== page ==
I don't think we should send anything to China. We have to many problems to deal with here. If we send them anything they should be made to chop a big portion of our debt off. I have no concern for the Chinese. I really don't. Their human rights record is appalling and they are just so annoying I don't want to think of them. Sorry. I am in a bit of a bad mood. The people are fine but the government rots.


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Wed 8 Aug 12 #28 
kevg
The Grumpinator

We had an issue a few years ago over here with Acid Rain. Strangely they don't talk about it any more. For years we were told our pollution was killing trees etc in Norway and Sweden, something had to be done etc etc. Before anything could be done a scientific survey was made to calculate the damage.
Oops the trees were actually doing better. Sorry about that chaps, carry on. No we didn't get an apology, they just dropped the subject.
Anything coming from China to USA in the air is going to be so diluted as to be negligible.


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Wed 8 Aug 12 #29 
USS Palladin
Contributor

The pollution generated by 1.5 billion Chinese vs 88 million British. I think the amounts generated are vastly different.

Granted I will have to take into account the distance traveled, yet the recent smoke from forest fires in Siberia was reaching our shores here in the NW as little as three weeks ago so I think you need to look at your calculations and re adjust.....

The greatest impact from acid rain isn't on trees, although it does affect them. It more dangerous to life in lakes. Did they happen to mention how the fishing was in those far northern lakes?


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Wed 8 Aug 12 #30 
kevg
The Grumpinator

Yup, no problems.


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Sun 12 Aug 12 #31 
southshoregirl

I do, honestly, wonder why acid rain is no longer such a big problem. Where I live I am seeing a great reappearance of reptiles and birds which I hadn't seen in years. I am very happy about it. The only problem here is that we don't have toads! They are being afflicted with a fungal disorder and are practically wiped out.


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Mon 13 Aug 12 #32 
sally906
Contributor

great - then send that fungus over to kill our feral Cane toads (but not our native ones thank you very much!)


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Tue 14 Aug 12 #33 
southshoregirl

I wouldn't dare even if I could find a toad. I might get in terrible trouble! I haven't seen a puffy cute little toad in about five years! I have seen shows about those cane toads. What a terrible problem.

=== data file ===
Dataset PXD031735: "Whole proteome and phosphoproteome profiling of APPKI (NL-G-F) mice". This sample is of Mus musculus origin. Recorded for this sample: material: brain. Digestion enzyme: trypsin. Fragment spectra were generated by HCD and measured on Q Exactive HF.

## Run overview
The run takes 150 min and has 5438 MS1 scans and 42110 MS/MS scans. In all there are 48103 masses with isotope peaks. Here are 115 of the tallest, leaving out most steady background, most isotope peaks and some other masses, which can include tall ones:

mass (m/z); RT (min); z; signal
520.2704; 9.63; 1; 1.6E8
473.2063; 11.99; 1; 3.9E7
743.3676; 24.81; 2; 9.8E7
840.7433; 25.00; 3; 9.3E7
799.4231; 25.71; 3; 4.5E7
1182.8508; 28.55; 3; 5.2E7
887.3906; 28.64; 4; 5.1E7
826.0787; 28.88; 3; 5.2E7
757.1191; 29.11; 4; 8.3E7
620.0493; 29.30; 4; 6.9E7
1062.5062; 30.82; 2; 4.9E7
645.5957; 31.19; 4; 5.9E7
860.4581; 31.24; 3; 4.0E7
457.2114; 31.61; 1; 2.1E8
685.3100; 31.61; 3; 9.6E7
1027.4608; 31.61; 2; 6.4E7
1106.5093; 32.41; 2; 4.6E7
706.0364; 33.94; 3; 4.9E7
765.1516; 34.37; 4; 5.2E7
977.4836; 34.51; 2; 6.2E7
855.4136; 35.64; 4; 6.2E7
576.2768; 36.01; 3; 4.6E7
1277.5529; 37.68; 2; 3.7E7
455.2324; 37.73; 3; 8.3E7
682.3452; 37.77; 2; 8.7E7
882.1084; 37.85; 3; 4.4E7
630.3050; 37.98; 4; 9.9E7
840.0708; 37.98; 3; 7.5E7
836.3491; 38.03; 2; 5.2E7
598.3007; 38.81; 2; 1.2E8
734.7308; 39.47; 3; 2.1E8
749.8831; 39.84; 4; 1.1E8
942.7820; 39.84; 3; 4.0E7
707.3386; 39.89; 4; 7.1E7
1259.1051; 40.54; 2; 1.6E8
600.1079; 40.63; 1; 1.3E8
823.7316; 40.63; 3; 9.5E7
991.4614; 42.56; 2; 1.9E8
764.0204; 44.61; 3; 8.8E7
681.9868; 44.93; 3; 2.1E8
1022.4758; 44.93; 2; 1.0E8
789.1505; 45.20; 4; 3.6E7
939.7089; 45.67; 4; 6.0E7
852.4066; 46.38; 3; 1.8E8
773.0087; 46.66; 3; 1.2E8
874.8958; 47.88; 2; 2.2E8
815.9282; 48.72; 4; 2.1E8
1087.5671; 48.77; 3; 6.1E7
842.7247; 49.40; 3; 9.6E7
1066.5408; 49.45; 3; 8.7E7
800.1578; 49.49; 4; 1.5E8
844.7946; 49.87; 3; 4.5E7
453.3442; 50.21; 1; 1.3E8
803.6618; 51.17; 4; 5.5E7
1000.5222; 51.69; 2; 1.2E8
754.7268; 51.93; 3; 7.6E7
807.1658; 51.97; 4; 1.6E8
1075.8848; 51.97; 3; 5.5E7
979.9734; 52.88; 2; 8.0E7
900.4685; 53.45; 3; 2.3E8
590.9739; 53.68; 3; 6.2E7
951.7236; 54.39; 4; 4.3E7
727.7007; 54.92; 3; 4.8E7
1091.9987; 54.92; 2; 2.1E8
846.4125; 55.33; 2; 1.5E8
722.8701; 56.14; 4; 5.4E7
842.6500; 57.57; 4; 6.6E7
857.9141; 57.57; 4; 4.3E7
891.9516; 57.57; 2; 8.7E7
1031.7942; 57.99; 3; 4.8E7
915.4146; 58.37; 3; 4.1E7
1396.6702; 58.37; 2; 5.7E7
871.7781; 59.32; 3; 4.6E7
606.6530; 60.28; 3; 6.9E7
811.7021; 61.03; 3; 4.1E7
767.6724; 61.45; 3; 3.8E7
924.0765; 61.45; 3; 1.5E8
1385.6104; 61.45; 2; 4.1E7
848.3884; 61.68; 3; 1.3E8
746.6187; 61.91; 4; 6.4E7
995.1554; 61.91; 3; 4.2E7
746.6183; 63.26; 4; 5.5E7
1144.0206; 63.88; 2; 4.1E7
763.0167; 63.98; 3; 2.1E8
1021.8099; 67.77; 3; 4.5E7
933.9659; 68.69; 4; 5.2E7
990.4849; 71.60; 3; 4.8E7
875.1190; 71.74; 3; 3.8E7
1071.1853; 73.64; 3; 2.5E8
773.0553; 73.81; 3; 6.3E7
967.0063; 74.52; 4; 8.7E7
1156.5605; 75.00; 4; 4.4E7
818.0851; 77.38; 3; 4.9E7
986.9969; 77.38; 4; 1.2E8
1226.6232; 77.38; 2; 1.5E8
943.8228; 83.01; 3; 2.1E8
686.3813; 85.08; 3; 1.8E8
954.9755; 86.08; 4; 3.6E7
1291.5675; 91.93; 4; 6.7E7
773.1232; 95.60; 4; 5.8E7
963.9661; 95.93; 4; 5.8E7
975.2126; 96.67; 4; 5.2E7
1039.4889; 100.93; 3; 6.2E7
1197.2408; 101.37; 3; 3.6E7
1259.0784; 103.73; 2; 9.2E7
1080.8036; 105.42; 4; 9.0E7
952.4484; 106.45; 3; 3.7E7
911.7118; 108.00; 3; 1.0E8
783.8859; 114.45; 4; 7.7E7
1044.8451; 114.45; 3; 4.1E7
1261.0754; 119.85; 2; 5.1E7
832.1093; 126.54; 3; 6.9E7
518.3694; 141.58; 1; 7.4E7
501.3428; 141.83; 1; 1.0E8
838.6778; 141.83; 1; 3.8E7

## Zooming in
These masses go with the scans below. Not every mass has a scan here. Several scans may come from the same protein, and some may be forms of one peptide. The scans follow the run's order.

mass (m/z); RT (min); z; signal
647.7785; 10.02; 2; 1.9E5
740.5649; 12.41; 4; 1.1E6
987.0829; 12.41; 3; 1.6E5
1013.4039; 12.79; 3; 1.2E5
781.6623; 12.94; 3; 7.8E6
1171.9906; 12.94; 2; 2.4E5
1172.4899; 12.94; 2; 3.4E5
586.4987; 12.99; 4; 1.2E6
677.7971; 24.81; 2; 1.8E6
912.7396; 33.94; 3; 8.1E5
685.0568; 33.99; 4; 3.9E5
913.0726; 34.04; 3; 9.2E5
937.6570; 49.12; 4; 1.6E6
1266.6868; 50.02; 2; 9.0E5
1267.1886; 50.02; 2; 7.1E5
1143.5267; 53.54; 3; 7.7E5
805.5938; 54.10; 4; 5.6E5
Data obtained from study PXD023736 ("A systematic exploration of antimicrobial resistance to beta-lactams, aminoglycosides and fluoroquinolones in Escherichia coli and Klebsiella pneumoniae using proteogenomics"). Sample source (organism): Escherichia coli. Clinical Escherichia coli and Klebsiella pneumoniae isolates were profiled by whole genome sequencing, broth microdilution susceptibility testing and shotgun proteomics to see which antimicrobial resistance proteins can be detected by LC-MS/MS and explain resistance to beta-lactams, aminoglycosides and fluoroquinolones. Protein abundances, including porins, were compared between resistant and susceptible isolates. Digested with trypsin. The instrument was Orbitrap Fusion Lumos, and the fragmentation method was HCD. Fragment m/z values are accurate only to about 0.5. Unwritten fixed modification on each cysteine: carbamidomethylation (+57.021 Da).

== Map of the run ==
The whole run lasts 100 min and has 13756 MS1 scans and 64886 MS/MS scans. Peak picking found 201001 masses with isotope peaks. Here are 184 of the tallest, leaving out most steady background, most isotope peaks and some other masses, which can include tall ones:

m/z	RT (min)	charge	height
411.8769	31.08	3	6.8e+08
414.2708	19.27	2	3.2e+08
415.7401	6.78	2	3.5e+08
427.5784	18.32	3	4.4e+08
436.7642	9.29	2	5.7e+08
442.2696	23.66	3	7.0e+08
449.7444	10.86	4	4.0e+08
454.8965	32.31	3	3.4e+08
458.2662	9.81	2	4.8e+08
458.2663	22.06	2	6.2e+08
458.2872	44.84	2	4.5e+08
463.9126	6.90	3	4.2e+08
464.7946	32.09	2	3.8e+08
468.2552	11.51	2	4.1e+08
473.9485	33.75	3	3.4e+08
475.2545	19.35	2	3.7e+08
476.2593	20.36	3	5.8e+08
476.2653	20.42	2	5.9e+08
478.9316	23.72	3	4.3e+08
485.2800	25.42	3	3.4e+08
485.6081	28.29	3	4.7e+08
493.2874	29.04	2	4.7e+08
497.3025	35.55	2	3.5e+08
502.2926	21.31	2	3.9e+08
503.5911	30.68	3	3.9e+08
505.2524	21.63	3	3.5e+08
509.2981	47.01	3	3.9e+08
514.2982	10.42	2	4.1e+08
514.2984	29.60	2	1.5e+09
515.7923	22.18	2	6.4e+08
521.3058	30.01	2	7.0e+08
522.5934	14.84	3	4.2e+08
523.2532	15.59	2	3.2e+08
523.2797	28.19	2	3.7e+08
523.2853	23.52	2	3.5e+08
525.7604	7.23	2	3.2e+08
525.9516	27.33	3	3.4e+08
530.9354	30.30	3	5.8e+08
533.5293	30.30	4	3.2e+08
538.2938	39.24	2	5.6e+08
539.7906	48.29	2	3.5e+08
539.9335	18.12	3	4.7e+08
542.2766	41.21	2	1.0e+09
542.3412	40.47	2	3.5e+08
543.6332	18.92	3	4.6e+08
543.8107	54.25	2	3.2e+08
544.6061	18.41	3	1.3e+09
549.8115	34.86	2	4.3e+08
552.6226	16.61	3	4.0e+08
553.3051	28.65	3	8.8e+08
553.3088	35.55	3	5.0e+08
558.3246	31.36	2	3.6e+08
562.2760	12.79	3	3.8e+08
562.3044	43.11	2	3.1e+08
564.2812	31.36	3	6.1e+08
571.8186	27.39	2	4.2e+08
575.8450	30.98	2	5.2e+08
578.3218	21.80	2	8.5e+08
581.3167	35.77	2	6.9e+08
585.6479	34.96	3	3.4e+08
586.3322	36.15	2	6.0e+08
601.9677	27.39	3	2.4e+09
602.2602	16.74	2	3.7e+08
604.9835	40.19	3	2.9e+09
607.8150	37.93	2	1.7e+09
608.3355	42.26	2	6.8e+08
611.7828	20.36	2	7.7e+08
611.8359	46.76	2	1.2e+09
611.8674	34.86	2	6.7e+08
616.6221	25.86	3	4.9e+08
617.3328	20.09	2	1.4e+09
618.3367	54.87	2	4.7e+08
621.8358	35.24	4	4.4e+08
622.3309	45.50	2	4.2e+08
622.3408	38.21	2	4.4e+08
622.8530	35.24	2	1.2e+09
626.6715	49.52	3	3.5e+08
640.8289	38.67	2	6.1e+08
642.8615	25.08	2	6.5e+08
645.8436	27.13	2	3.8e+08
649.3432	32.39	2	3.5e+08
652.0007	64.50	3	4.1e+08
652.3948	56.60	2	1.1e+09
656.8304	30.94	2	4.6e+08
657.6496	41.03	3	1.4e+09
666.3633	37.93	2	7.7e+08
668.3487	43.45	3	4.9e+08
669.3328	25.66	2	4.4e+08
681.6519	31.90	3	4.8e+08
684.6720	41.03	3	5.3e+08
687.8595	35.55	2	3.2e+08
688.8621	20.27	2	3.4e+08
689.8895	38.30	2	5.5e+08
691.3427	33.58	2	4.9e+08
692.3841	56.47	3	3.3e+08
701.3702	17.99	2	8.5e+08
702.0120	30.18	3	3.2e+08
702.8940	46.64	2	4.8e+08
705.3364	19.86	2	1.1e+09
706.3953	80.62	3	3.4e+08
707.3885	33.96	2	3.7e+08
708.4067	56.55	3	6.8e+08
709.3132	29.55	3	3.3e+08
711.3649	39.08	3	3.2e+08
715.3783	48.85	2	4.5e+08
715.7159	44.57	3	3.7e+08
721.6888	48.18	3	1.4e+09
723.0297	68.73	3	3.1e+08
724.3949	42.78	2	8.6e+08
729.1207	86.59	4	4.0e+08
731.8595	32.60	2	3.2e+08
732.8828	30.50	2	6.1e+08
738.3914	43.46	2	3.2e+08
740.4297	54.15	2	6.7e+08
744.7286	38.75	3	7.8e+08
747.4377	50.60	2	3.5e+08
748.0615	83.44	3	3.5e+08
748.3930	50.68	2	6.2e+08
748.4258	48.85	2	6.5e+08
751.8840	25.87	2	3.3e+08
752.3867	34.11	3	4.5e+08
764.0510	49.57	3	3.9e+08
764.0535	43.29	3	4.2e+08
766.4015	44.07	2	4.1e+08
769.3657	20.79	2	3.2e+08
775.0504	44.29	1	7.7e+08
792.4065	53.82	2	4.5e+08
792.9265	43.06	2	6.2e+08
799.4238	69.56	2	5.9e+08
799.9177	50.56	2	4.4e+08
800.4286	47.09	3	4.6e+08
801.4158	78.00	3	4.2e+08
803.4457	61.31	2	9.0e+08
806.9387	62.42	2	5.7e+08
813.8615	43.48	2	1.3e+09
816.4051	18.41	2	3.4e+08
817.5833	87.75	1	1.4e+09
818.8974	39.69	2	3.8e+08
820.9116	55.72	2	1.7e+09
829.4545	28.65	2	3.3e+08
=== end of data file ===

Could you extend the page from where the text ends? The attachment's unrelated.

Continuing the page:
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Fri 17 Aug 12 #34 
jmaxg
Contributor

I worry about "PPM" (parts per million) when it comes to carbon content in the atmosphere and wonder why I keep getting different figures depending on the documentary I watch.

I saw one the other day that expressed that it was 90 ppm and 280 ppm and that the Earth's atmosphere had bumped within these two extremes since the "assic" periods. That's what was inferred. We are at 390 ppm now and that's bad. On the other hand, that is not exactly what the graphic presentations said in the documentary and it disappointed me that there was no effort to be more explicit.

For instance, the graphs shown had no iterations whatsoever apart from graphical inferrals. That worries me.

I would like to ask a question and wonder if anyone can answer it without graphs that look like cardiograms with no upper or lower values.

Does anyone know, and can prove, that the current carbon content of 390 ppm has happened in the past?

AND....

Can somebody prove that it HASN'T happened in the past?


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Fri 17 Aug 12 #35 
Ajax
Contributor

No, not me.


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Fri 17 Aug 12 #36 
kevg
The Grumpinator

Carbon readings of 390 ppm recorded at Hawaii. Not many forests in Hawaii to eat the carbon the ocean is emitting so I'd discount that one. Apparently 350ppm is the "safe" limit. I can't find anything to tell me why this is a safe limit apart from it being a nice round number??

Lifted from Geocraft site I did find this:
"during the Jurassic Period (200 mya), average CO2 concentrations were about 1800 ppm or about 4.7 times higher than today. The highest concentrations of CO2 during all of the Paleozoic Era occurred during the Cambrian Period, nearly 7000 ppm -- about 18 times higher than today." All the figures are lifted from plant life I think.

"To the consternation of global warming proponents, the Late Ordovician Period was also an Ice Age while at the same time CO2 concentrations then were nearly 12 times higher than today-- 4400ppm" Temperatures were no warmer then than now.

Click here to go to this interesting site.

Carbon dioxide itself becomes dangerous to humans in concentrations of 4% and above. The current level is 0.039%.

If we are going to panic about something should we not choose something actually worth panicking about ??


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Fri 17 Aug 12 #37 
USS Palladin
Contributor

Interesting site.

I just wonder about Mr. Hieb the author. I can't be sure he isn't biased as he is the Mine and Safety engineer for the State of West Viriginia, a state dependent on coal and doesn't seem to have any training in climatology.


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Fri 17 Aug 12 #38 
kevg
The Grumpinator

I doubt he made the figures up. I'll see if other sites come to the same conclusion.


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Fri 17 Aug 12 #39 
kevg
The Grumpinator